Breedlove," Pomerantsev described Russia's 2014 takeover of Crimea as “the most amazing information warfare blitzkrieg we have ever seen in the history of information warfare." To which Pomernatsev added his own chilling warning: The hearing was put on by Orange County neoconservative Republican Ed Royce; the purpose of the hearings was to drum up fear about Russia's "unprecedented" information war on the West — a propaganda battle which obviously exists, but whose dimensions and dangers are being cynically exaggerated — and then convert that fear into budget money for US propaganda and NGOs to subvert Kremlin power.

What made Pomerantsev's lobbying appearance with the neocons so disturbing to me is that he's not the sort of crude, arrogant meat-head I normally identify with Pomerantsev's book, "Nothing is True and Everything is Possible", is the most talked-about Russia book in recent memory.

His ad agency boss explains how this virtual reality democracy works: “[T]hat's what we call the Duma 3-Ds. And that one over there, sleeping across his newspaper — he's a semi-stiff. Even if we do sit a live human being in front of the camera, his speeches are going to be written by a team of speechwriters, his jackets are going to be chosen by a group of stylists, and his decisions are going to be taken by the Interbank Committee.

What surprised even Dick Morris’ spin-doctor buddies was how effective they were in fooling the raw Russian public into believing that their crude propaganda efforts, distorting reality to falsely portray opposition candidate Zyuganov as a genocidaire-in-waiting, was not propaganda at all.

In the late Soviet times, most Russians knew that the far cruder Soviet propaganda was propaganda—but this was something new, the ability to wildly distort reality, paint your political opponent as the greatest monster in history, and have it accepted as news because it looked much more modern than the crude old Soviet propaganda productions.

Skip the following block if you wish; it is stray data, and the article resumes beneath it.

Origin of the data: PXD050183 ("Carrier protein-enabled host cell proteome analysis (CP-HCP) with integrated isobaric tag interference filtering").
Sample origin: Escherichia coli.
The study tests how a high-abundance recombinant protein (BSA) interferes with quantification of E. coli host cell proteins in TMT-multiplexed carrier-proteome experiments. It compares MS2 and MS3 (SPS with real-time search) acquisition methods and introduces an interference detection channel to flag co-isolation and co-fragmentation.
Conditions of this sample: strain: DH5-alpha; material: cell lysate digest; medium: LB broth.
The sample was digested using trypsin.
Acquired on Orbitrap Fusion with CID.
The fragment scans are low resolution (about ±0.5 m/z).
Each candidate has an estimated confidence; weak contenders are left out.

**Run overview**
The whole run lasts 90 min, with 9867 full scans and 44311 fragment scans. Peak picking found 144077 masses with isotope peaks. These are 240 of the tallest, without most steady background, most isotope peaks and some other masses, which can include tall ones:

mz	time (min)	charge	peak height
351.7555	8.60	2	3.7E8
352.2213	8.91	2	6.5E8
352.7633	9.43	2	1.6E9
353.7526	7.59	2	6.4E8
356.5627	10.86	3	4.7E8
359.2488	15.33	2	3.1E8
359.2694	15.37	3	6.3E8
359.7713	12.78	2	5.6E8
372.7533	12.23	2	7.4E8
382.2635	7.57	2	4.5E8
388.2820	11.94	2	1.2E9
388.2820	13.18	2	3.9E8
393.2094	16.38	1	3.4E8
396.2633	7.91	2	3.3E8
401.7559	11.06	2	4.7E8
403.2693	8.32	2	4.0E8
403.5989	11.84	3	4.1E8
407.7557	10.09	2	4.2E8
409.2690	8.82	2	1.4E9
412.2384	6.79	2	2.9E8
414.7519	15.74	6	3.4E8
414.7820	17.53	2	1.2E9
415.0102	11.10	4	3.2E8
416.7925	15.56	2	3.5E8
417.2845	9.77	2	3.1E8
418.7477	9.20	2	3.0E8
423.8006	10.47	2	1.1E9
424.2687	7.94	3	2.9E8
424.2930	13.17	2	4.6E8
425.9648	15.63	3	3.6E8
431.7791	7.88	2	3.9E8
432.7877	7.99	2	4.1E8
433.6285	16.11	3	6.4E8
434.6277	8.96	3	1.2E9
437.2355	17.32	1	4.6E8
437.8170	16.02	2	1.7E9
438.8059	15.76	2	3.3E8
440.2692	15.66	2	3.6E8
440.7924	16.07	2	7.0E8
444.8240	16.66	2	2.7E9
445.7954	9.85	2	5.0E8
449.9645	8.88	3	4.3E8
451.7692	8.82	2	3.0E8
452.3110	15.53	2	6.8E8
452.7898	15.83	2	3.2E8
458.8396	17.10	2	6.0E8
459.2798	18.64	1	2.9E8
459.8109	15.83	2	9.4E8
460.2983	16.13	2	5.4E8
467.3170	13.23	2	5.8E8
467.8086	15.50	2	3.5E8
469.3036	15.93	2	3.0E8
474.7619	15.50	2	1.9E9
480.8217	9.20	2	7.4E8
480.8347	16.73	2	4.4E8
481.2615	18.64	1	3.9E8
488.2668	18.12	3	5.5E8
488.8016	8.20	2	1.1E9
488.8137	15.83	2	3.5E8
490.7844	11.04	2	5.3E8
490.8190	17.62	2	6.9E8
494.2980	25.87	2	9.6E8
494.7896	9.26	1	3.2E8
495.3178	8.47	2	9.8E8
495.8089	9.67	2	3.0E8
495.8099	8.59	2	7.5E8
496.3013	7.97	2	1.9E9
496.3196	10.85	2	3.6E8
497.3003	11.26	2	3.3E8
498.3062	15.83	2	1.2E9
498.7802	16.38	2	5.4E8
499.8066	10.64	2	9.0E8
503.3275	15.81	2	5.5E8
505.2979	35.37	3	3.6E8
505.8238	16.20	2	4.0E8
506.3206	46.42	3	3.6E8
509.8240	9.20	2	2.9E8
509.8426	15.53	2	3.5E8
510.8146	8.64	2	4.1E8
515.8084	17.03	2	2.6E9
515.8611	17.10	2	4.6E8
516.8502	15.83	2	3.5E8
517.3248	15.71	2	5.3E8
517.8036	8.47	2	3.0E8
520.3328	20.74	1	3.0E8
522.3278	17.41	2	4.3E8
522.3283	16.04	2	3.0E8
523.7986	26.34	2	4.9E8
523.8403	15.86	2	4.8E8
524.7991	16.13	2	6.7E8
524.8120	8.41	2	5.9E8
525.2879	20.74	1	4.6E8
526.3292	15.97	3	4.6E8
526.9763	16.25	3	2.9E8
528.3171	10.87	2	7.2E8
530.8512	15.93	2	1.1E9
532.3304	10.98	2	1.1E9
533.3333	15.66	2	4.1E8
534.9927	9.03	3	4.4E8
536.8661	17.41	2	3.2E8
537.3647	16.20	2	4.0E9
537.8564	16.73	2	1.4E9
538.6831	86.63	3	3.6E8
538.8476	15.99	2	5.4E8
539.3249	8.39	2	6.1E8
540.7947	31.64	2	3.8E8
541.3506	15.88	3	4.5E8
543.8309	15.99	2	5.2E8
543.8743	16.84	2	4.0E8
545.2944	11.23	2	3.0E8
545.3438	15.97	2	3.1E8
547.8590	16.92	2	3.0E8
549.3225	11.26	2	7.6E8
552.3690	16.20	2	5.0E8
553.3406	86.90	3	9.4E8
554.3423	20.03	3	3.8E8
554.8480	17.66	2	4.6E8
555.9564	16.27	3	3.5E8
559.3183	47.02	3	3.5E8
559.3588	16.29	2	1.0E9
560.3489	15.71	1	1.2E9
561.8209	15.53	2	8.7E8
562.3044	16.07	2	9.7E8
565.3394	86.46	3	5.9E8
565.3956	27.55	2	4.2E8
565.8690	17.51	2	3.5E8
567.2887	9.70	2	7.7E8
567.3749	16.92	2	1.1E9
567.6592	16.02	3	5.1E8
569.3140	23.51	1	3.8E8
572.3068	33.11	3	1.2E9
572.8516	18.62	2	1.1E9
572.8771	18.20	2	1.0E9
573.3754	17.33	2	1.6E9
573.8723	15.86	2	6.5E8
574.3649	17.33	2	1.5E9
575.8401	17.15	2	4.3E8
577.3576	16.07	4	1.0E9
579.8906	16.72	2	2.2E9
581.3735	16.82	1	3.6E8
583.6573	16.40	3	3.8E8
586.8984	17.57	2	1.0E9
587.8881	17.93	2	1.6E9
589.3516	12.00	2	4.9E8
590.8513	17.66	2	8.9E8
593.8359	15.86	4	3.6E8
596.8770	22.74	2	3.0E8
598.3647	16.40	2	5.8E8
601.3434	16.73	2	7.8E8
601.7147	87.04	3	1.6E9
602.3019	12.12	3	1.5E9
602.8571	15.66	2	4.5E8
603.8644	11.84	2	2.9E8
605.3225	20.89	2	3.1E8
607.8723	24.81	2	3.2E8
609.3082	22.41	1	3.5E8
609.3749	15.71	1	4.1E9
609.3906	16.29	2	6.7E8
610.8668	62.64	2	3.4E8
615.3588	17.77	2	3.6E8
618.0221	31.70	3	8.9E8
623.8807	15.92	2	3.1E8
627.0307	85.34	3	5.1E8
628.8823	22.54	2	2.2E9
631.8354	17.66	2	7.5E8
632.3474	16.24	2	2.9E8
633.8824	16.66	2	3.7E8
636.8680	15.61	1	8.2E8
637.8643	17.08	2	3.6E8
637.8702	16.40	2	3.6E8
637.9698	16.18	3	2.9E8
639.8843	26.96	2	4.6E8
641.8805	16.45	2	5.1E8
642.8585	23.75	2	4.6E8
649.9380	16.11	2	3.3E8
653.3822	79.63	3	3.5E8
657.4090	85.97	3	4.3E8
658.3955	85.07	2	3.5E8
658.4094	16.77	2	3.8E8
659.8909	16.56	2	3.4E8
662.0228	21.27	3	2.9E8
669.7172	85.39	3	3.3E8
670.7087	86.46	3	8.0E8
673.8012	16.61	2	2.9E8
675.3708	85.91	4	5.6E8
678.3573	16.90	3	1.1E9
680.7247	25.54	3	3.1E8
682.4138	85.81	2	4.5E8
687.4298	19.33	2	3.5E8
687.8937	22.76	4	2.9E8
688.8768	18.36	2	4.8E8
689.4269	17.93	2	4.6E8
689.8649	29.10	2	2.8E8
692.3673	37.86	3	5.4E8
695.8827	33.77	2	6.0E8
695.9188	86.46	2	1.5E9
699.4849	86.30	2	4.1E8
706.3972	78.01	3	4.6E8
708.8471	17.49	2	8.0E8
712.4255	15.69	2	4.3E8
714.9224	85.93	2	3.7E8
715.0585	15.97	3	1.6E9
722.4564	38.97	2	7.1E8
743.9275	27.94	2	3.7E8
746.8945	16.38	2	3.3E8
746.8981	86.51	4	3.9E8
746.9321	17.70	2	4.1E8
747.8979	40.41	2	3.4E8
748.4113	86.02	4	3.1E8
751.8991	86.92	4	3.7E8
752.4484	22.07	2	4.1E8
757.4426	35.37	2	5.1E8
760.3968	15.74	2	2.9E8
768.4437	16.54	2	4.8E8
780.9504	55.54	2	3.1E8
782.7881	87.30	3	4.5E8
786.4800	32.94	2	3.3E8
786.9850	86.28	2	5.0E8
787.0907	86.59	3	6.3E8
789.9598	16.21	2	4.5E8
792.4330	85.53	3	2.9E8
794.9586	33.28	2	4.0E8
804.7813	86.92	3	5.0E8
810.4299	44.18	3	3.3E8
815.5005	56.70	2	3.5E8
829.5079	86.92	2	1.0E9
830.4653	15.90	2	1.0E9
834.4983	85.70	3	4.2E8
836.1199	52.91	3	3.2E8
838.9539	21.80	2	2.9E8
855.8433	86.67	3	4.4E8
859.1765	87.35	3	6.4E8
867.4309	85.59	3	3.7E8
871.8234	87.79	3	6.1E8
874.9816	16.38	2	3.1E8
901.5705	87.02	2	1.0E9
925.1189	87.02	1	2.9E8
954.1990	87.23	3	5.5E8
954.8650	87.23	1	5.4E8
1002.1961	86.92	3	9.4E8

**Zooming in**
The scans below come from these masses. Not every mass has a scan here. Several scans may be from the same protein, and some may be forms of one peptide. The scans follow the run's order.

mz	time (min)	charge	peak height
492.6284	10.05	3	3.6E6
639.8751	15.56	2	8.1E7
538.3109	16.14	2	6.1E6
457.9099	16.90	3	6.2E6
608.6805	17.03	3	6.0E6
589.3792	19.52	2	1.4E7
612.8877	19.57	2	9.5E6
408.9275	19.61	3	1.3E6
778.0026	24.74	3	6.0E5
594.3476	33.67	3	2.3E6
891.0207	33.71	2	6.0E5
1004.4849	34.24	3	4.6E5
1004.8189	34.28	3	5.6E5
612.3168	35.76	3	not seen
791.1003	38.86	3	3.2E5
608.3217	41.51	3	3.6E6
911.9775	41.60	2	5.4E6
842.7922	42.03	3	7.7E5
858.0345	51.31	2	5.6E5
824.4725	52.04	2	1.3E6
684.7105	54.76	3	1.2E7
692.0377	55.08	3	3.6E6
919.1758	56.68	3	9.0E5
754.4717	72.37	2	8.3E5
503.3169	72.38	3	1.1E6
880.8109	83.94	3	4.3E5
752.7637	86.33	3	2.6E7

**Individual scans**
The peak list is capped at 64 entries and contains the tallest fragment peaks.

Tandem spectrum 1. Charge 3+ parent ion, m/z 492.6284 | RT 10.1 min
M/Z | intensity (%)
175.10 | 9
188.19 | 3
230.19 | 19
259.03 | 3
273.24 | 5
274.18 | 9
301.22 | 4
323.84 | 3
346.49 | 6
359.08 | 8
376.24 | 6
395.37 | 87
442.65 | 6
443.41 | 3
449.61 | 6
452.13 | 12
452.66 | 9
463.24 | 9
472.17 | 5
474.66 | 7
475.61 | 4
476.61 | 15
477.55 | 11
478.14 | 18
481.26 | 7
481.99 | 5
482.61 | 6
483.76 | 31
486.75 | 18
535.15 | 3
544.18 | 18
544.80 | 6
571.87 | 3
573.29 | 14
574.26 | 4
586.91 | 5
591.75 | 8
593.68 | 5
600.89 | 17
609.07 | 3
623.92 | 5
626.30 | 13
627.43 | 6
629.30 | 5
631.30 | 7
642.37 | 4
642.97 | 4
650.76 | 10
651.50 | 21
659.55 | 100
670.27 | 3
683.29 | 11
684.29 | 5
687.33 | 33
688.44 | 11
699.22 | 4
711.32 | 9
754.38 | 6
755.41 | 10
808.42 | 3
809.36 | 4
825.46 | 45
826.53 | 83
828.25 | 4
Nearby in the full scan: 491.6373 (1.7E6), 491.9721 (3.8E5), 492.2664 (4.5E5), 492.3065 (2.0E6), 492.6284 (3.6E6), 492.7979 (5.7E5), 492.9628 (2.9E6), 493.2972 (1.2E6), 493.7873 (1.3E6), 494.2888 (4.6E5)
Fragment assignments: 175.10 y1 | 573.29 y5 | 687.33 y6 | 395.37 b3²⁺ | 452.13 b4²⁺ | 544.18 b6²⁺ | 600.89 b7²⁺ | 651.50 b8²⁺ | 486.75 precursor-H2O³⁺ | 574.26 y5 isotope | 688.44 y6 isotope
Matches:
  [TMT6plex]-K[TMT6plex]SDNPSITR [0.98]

But your individual health depends on a variety of factors, including the quality of healthcare in your community, as well as the lifestyle choices you make each day.

The more you know about these facets of your care, the healthier you—and your community—can be. cities where patients, providers and hospitals are getting healthcare right.

Falsifying reality and staging politics became the new avant-garde, attracting figures like Vladislav Surkov—the “political technologist” behind Vladimir Putin’s curtain.

The most popular comical novel of the late 1990s/early 2000s, Viktor Pelevin’s “Generation ‘P’”, tells the story of a second-rate poet who goes from selling vodka in a Moscow kiosk in the early 1990s, to working as an advertising copywriter and "political technologist" in the belly of Russia's PR industry beast.

Not so much what he puts in, but all that he leaves out. as if Pomerantsev has been aping the very sort of "avant-garde" Kremlin political technologies he's been scaring the Ed Royces of the world with.

Glaring omissions of context, that had me start to question if Pomernatsev wasn't manipulating the reader by poaching the rhetoric of leftist critical analysis, and putting it to use for very different, neocon purposes . And then of course there's the larger nagging question—what the Hell is a presumed journalist/writer like Pomerantsev, who claims to have been most influenced by literary figures like Christopher Isherwood, doing lobbying the US and UK governments to pass bills upping psychological warfare budgets and imposing sanctions on foreign countries?

Time magazine wound up crediting the Americans with “Rescuing Boris,” which was turned into a B-movie, “Spinning Boris,” directed by "Turner & Hootch"'s Roger Spottiswoode.